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Abject VisionsPowers of Horror in Art and Visual Culture$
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Rina Arya and Nicholas Chare

Print publication date: 2016

Print ISBN-13: 9780719096280

Published to Manchester Scholarship Online: January 2017

DOI: 10.7228/manchester/9780719096280.001.0001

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The fragmented body as an index of abjection

The fragmented body as an index of abjection

Chapter:
(p.105) 6 The fragmented body as an index of abjection
Source:
Abject Visions
Author(s):

Rina Arya

Publisher:
Manchester University Press
DOI:10.7228/manchester/9780719096280.003.0007

Rina Arya’s essay investigates the amorphous body that is in-between different states, such as the human-animal, by examining abjection in relation to the fragmented body. She starts by exploring the significance of the boundary in relation to the body proper before moving on to consider what happens when we look at distorted or fragmented bodies that do not adhere to the normal conventions of how we read a body. In the ordered body, abjection occurs at its margins, which corresponds to the points of greatest vulnerability and the body is regulated accordingly. Abjection is harder to establish in the case where the body is fragmented and does not conform to being an organically ordered and functioning body. How are we to think about the boundary when it is not clear where the body starts or ends? Arya considers the cases of two twentieth century artists, Hans Bellmer and Francis Bacon, who each employ fragmentation in order to release the somatic and expressive potential of the body but also to critique longstanding traditions of representation in art history.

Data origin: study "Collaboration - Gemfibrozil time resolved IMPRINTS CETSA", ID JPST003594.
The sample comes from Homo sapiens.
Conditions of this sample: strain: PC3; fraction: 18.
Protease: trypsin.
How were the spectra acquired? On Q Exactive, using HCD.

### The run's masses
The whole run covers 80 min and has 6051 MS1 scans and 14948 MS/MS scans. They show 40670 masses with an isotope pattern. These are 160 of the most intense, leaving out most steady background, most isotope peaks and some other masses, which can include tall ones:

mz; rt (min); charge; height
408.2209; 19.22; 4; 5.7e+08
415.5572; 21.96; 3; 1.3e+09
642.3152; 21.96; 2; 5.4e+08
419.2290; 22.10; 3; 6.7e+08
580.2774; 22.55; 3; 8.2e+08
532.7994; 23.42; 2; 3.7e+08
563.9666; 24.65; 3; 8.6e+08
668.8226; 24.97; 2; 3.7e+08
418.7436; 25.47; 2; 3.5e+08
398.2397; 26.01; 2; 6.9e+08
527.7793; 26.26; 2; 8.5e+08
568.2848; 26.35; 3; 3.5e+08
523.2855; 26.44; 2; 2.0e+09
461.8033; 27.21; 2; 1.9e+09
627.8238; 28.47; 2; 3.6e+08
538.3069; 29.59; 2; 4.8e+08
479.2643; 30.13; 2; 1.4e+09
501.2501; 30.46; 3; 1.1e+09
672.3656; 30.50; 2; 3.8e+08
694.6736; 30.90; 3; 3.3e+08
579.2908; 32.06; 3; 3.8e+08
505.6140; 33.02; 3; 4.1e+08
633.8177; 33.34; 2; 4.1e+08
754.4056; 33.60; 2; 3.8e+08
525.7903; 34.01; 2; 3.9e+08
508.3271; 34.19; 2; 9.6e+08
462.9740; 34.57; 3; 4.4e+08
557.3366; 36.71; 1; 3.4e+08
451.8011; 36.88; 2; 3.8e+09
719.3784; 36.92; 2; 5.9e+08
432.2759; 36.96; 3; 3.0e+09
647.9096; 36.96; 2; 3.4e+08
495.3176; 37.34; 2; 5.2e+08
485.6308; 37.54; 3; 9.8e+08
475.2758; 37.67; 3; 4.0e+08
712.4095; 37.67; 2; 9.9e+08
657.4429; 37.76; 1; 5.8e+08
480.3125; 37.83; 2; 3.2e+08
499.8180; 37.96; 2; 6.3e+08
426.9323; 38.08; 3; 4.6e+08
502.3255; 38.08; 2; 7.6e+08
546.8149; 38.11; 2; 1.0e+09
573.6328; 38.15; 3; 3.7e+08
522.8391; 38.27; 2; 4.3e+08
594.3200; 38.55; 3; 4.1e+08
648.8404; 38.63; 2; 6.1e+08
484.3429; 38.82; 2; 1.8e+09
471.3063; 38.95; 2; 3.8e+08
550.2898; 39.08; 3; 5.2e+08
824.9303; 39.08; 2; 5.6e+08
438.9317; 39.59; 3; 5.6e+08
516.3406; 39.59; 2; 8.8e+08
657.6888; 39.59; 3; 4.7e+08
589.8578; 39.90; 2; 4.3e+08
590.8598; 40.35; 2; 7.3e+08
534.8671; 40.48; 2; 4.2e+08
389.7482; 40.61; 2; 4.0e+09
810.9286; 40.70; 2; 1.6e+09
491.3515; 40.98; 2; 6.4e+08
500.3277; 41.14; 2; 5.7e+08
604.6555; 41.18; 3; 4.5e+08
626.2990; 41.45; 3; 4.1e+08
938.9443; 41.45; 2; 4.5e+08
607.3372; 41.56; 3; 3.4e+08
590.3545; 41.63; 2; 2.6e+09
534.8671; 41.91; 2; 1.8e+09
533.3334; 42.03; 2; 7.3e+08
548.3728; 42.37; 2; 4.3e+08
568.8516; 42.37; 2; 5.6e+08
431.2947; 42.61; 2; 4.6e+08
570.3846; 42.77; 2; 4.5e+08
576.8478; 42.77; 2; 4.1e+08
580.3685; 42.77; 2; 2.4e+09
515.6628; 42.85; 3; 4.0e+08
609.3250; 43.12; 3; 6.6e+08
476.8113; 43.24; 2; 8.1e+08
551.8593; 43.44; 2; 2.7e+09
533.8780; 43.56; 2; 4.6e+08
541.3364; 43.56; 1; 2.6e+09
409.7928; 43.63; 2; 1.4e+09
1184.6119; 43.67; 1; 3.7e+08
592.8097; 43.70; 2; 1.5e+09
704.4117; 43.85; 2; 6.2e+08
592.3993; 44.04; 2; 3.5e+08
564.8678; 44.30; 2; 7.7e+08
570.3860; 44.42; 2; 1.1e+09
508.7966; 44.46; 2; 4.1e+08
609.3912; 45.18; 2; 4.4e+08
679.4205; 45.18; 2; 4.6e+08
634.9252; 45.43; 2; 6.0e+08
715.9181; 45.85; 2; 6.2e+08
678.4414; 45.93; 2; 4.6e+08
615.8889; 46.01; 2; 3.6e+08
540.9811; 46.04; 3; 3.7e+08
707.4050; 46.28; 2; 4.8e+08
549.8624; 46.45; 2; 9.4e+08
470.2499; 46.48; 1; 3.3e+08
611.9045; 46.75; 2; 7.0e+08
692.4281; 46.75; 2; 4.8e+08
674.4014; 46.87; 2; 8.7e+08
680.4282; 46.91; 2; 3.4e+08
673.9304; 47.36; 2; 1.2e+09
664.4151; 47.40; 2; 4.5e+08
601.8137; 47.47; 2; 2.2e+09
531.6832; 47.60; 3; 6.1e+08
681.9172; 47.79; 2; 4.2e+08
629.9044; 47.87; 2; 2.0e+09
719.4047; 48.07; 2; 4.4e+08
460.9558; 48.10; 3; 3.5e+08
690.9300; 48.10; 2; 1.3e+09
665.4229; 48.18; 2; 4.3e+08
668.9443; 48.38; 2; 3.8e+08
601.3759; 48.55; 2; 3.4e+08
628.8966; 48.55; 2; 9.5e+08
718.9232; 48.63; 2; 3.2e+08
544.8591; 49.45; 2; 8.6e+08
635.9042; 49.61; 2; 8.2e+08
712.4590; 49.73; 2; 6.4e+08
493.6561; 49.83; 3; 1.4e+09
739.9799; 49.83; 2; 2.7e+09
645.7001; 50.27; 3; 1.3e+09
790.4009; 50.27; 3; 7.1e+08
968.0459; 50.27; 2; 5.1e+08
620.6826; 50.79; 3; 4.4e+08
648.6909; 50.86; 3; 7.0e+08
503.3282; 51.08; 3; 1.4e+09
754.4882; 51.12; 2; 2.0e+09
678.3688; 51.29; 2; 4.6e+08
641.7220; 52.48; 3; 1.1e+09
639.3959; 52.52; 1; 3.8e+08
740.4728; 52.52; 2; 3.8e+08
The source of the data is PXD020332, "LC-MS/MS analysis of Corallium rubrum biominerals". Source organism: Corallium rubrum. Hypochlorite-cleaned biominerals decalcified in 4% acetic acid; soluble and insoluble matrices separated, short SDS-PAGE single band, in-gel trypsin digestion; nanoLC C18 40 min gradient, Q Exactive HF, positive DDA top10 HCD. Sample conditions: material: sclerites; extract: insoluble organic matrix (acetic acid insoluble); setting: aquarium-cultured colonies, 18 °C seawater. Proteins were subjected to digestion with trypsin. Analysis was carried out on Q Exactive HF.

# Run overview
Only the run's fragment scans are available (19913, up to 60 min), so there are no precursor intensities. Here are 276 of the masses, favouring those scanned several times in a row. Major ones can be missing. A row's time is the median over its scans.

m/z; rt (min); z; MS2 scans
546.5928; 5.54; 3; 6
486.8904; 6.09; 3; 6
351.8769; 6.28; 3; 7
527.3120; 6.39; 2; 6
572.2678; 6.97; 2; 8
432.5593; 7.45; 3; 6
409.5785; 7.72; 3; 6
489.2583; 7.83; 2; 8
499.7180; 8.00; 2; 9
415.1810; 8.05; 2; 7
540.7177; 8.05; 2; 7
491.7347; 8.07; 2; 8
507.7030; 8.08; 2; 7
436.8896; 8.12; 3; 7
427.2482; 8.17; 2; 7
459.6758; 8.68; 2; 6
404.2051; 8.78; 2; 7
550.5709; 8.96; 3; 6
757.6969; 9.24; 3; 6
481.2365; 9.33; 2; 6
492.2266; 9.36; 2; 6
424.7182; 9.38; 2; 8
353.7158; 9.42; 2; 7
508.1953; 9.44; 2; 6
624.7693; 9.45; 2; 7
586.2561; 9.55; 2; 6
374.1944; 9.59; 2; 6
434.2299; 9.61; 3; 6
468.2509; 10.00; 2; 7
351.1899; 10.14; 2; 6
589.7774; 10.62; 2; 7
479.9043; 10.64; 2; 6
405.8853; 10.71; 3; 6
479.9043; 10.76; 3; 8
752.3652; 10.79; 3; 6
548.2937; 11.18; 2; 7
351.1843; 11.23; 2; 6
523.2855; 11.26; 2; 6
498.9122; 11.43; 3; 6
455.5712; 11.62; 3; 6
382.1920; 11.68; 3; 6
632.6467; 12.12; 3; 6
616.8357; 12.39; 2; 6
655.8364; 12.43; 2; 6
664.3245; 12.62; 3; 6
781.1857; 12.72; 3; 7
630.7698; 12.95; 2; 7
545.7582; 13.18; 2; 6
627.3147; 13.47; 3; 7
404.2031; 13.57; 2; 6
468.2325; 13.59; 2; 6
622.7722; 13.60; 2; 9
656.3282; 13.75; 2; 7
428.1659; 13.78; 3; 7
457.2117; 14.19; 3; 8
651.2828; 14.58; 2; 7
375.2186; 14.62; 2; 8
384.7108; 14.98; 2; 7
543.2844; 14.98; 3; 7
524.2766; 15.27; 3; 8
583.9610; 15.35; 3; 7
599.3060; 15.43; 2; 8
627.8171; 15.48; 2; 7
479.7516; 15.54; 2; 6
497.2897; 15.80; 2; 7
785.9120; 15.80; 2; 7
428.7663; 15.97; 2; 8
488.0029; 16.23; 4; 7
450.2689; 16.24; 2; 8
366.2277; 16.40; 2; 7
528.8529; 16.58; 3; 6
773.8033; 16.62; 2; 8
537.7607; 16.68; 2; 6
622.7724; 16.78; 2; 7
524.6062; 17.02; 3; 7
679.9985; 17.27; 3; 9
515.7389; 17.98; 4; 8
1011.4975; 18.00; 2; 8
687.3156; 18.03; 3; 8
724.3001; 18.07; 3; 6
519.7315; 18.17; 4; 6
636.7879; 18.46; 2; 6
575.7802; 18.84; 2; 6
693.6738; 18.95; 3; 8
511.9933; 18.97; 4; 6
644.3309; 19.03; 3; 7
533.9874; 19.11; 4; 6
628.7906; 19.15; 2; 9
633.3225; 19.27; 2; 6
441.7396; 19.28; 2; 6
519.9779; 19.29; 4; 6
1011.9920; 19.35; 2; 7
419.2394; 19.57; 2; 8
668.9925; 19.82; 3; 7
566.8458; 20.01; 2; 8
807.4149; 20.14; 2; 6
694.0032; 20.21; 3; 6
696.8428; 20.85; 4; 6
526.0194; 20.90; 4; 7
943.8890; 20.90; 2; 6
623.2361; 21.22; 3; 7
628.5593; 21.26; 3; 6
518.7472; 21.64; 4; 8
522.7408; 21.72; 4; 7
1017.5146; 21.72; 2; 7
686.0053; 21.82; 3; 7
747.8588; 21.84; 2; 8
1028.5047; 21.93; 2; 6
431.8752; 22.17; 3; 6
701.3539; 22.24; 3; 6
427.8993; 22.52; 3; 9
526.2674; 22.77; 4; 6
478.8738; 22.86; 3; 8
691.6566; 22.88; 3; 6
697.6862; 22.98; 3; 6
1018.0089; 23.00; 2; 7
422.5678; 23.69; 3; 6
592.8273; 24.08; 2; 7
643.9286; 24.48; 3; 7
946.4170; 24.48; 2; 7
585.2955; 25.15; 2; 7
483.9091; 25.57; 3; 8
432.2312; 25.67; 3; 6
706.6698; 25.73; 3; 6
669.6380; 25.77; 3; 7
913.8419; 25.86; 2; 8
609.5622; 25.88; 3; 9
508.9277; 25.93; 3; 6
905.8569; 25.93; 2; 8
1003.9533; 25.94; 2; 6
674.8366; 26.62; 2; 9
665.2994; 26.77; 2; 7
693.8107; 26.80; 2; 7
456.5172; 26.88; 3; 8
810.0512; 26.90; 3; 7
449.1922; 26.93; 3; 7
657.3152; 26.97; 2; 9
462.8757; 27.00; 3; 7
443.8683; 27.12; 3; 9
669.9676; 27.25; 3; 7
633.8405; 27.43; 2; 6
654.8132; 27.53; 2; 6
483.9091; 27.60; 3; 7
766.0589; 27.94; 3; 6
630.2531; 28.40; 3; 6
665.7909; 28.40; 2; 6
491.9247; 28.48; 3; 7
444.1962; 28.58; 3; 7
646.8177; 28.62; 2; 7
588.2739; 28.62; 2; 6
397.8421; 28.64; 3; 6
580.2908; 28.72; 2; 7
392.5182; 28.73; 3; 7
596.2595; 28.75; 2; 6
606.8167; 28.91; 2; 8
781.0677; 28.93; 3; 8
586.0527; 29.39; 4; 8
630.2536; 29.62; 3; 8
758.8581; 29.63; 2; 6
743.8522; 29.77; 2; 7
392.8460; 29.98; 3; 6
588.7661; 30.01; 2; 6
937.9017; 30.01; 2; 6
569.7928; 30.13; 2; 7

Keywords:   Francis Bacon, Hans Bellmer, Fragmentation and the body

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